Jane K. Cleland is one of those impressive and infuriating people who can do everything: Run a great business, teach a great class, make a great cocktail, cook a great meal, and, most importantly, write a great book. I first met Jane at a Mystery Writers of America board meeting, when she was the president of the New York chapter and I was the president of the New England chapter. I’ve been her fan and her friend ever since. (Another thing she does so well: Friendship.) If there’s anything you want to know about writing in general or writing traditional mystery in particular, Jane is the writer to ask. So we did.

  1. What book changed your life? 

This is a  wonderful, thought-provoking question and a tough choice. I’ve been a reader all my life, and many books I’ve read have been inspirational, meaningful, and insightful, but as I weighed the options, I kept coming back to Irwin Shaw’s Nightwork. The key narrative question in this novel seems to be whether a thief will be caught and the money he stole recovered. In reality, however, Shaw uses the theft and subsequent investigation as a structural red herring that allows the story to follow the thief as he travels around the world. We watch as he uses the stolen money to fix his eyes, buy nice clothes, and travel to glamorous resorts where he meets people who expand his horizons, and ultimately, who value him for the man he has become. The larger story arc is not about catching the thief or recovering the stolen money; it’s about the transcendent power of reinventing yourself. That idea made me brave—the notion that I could change my life changed my life.

  1. Was your first published book the first manuscript you ever wrote? 

No. I worked for three years on a book that never sold. I, like many writers, was an innate storyteller, but that wasn’t enough to write a publishable novel. Then I learned more about craft and wrote a book that sold (Consigned to Death, the first Josie Prescott Antiques Mystery).

  1. Stephen King says, “The hardest part is just before you start.” What’s the hardest part of writing for you?

I find navigating the first 100 pages the hardest part. Until I get to know the people who populate my stories, I flounder. Once I get over the first hump (a plot twist, plot reversal, or moment of heightened danger, what I call a TRD), I’m confident I’ll be able to write the story.

  1. Do you know the story’s ending before you start? 

I know the overarching conclusion, but I don’t know the details—for that I depend on serendipity. I plot using my roadmap (Jane’s Plotting Roadmap, which I helps me delineate the TRDs of my through-line plot,  my two subplots, and the twist after the final twist.)

  1. When you’re having a difficult writing day, what do you tell yourself to get through it? 

First, I figure out why I’m struggling. Only then can I develop a strategy to address the specific issue. (It’s usually that my ideas are overly prosaic or simply ho-hum, so I spend a lot of time thinking through different approaches until I come up with something that is fresh and on point.) Second, I try to be gentle with myself. I work hard to not judge my own writing while I’m getting a draft down on paper. In other words, I separate the creative process from the analytical process. I revise extensively, and with pleasure, but when I’m writing new material, I just write.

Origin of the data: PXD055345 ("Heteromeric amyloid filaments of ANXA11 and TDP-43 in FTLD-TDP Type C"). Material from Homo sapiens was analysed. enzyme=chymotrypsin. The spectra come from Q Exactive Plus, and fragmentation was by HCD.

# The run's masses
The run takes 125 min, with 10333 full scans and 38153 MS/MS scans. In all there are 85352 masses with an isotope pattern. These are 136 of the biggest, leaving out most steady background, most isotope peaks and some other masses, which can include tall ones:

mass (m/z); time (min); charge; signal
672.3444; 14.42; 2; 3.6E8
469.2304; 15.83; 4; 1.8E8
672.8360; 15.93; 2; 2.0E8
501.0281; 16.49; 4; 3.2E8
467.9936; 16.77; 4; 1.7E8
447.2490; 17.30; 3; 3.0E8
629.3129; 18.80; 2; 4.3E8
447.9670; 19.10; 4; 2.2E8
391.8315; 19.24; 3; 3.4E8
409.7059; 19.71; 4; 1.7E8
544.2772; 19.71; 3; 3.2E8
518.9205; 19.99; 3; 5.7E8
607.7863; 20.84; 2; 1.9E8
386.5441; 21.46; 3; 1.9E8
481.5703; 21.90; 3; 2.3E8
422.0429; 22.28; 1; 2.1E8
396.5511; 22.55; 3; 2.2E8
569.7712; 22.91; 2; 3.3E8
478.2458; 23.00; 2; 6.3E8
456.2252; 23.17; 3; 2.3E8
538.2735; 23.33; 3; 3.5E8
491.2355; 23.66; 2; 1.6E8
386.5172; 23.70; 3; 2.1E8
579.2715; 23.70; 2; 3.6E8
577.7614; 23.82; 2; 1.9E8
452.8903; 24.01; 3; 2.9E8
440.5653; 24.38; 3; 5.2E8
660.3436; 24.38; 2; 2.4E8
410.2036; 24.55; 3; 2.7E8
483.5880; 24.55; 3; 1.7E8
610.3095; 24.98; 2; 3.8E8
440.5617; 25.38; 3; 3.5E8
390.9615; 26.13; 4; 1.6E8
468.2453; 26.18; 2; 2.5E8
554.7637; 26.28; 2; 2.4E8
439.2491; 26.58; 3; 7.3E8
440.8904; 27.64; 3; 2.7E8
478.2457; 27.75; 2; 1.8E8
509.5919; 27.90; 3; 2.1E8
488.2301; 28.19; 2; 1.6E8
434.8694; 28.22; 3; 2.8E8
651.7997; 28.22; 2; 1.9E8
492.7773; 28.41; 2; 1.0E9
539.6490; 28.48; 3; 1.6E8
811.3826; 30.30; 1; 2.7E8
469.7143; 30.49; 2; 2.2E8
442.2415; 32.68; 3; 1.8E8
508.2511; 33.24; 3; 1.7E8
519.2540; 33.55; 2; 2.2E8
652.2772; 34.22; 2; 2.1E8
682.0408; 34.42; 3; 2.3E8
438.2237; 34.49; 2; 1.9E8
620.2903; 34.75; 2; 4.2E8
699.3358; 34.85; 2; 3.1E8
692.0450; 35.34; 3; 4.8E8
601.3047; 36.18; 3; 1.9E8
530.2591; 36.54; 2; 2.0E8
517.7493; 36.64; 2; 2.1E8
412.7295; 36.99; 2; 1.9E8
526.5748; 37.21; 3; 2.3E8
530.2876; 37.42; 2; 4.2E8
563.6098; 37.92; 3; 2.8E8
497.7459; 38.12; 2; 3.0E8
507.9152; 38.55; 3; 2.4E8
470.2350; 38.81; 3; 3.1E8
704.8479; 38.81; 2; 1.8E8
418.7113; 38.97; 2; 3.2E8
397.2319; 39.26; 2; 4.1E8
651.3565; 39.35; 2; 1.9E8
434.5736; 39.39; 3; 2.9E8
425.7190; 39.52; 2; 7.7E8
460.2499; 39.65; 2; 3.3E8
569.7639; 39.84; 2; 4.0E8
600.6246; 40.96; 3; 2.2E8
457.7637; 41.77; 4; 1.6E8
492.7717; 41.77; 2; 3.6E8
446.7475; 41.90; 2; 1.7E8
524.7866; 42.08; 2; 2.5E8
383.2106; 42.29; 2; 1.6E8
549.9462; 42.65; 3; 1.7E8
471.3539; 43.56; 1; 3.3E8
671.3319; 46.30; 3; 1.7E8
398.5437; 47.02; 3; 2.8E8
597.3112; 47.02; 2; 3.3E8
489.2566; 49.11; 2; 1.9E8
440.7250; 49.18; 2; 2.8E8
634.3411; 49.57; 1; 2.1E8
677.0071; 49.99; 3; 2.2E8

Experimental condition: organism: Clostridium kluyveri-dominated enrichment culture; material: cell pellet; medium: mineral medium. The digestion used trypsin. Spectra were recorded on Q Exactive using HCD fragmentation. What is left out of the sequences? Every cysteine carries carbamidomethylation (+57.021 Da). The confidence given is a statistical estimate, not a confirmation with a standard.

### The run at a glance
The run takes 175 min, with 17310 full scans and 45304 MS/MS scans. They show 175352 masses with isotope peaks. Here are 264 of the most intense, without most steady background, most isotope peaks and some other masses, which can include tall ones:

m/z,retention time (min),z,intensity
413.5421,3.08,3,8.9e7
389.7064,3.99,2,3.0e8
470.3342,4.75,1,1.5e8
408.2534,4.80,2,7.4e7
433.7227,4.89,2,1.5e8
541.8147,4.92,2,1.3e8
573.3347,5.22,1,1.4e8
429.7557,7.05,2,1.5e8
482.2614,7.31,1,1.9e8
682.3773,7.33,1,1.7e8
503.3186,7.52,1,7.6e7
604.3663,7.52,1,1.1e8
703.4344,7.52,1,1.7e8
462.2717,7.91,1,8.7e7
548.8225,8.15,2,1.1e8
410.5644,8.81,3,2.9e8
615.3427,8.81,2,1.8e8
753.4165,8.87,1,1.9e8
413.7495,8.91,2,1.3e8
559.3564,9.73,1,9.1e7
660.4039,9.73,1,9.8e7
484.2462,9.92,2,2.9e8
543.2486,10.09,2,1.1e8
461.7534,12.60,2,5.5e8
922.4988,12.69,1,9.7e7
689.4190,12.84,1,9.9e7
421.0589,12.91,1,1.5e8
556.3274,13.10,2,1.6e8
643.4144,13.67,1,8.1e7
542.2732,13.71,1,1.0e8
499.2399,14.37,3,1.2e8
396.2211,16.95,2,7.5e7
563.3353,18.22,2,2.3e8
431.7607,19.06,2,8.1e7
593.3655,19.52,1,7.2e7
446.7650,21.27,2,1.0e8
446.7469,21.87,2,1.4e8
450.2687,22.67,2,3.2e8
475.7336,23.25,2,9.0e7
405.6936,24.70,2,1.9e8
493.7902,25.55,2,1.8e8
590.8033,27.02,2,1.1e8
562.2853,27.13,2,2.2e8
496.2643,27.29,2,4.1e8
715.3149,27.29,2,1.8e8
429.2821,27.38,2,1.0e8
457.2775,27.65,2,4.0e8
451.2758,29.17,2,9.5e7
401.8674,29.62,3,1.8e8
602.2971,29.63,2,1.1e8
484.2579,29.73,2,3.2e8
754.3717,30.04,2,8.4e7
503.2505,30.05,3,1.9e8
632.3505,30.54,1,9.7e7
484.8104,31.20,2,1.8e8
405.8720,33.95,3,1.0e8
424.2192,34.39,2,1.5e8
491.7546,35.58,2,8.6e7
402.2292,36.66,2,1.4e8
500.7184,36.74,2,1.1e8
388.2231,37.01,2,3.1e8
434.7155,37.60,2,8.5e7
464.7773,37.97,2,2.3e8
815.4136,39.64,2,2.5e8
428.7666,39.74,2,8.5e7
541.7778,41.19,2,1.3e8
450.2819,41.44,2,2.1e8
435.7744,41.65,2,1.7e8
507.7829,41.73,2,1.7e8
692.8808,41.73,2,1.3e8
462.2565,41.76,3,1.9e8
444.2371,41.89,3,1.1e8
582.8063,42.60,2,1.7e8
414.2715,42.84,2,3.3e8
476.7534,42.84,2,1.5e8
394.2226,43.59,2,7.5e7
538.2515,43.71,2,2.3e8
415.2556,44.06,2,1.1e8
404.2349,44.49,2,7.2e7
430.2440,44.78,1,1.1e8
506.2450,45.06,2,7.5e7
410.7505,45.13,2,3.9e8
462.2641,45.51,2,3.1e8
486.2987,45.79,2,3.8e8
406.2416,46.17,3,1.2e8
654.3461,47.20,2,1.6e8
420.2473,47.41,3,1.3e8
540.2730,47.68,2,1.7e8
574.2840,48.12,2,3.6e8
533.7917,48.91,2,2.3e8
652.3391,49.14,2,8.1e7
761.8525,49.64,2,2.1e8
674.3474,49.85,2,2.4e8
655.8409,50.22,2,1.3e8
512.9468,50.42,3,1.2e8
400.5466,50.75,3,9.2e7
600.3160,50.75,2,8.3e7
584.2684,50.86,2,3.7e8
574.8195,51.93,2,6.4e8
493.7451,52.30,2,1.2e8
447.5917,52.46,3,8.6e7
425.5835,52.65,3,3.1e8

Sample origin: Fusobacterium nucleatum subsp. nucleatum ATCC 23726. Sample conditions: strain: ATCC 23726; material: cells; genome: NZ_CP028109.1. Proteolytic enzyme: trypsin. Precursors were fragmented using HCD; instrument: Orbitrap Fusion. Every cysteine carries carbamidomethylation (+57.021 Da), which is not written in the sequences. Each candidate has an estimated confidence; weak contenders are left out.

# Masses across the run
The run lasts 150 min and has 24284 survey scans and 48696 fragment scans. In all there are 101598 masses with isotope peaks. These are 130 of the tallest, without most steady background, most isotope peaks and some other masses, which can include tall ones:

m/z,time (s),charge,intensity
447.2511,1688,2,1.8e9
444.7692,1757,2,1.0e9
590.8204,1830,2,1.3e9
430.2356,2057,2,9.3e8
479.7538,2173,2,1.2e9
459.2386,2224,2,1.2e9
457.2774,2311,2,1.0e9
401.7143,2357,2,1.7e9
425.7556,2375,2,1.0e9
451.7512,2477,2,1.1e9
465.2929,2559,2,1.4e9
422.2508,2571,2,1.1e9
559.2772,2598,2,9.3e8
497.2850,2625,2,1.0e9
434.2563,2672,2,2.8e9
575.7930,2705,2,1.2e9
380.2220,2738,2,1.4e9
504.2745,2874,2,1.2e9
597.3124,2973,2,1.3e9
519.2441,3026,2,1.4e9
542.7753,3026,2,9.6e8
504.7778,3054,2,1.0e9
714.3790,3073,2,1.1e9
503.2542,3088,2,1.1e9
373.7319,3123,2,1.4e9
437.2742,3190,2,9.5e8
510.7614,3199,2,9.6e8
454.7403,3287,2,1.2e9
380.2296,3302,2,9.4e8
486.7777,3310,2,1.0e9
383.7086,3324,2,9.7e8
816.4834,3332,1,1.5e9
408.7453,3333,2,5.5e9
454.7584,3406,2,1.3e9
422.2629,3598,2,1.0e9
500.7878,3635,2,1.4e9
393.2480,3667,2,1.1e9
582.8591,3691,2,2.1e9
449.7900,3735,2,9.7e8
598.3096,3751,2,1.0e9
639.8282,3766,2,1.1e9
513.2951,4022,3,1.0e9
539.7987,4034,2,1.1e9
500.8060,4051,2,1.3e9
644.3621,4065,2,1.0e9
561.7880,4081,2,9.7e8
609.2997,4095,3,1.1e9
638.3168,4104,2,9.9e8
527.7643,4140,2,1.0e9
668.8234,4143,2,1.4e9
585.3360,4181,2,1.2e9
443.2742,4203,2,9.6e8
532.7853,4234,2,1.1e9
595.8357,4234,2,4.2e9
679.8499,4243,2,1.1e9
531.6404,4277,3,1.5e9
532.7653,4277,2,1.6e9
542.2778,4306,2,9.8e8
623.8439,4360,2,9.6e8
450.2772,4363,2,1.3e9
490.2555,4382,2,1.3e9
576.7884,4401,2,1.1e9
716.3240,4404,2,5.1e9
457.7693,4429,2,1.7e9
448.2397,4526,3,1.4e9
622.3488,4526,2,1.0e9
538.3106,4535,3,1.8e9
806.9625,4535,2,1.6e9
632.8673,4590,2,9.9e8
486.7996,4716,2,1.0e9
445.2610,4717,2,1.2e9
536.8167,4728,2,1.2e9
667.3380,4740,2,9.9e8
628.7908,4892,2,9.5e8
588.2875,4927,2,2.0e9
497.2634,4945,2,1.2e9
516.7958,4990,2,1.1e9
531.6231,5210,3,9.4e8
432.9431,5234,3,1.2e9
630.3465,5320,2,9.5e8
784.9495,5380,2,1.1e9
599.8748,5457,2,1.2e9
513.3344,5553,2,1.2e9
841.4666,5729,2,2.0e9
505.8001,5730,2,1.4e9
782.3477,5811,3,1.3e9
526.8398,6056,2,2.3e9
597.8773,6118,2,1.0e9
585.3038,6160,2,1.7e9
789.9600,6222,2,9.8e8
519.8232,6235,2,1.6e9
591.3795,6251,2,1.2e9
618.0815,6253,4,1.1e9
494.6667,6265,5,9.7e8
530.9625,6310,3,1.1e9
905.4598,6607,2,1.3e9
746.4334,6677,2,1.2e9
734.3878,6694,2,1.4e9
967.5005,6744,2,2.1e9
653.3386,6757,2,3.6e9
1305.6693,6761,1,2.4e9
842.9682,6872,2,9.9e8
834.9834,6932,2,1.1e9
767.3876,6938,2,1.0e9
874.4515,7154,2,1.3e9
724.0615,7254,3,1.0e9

1. Do you read your reviews? 

Only if my publisher sends them to me.

  1. Besides being persistent and correcting your spelling errors, what’s your best advice for a new author? 

Study exemplars in your genre. What do the bestsellers and longest-lasting books in your niche have in common? I’m quite analytical in my approach. When I was teaching myself the craft of writing a traditional mystery (my genre), I read twenty exemplars, assessing more than two dozen factors, studying everything from settings and themes to characterizations and the balance of exposition to dialogue. The idea wasn’t to write something derivative or formulaic, of course; rather, I sought to understand, from a reader’s point of view, what these books had in common—I sought patterns. I was able to use that framework to craft my own, original manuscript.

  1. What’s your definition of writer misery? 

Not knowing what to write.

  1. What’s your definition of writer happiness? 

Writing unambiguously. Hearing from readers that my writing meant something to them.

  1. What’s your favorite book on writing? 

William Zinsser’s On Writing Well.

  1. What book are you reading right now?

I’m reading three books right now, a chapter or two at a time, two old favorites and one new book. The old favorites are Rex Stout’s Silent Speaker and Adam Hall’s The Ninth Directive; the new book is Peter Swanson’s Eight Perfect Murders.

Jane Window (high resolution/warm color)

Jane K. Cleland writes both fiction and nonfiction, including the long-running and multiple award-winning  Josie Prescott Antiques Mysteries [St. Martin’s & Alfred Hitchcock Mystery Magazine] and the Agatha Award-winning bestsellers Mastering Suspense, Structure & Plot and Mastering Plot Twists [Writer’s Digest Books], recommended by Dan Brown, Louise Penny, David Baldacci, and Neil Gaiman. Jane is a contributing editor for Writer’s Digest Magazine, and the chair of the Wolfe Pack’s Black Orchid Novella Award (BONA), in partnership with AHMM. She is a frequent workshop leader and guest author at association meetings, writing conferences, and MFA Residencies. Jane is offering free monthly workshops on the craft of writing in the “We’re All in It Together,” series. Details can be found at www.janecleland.com.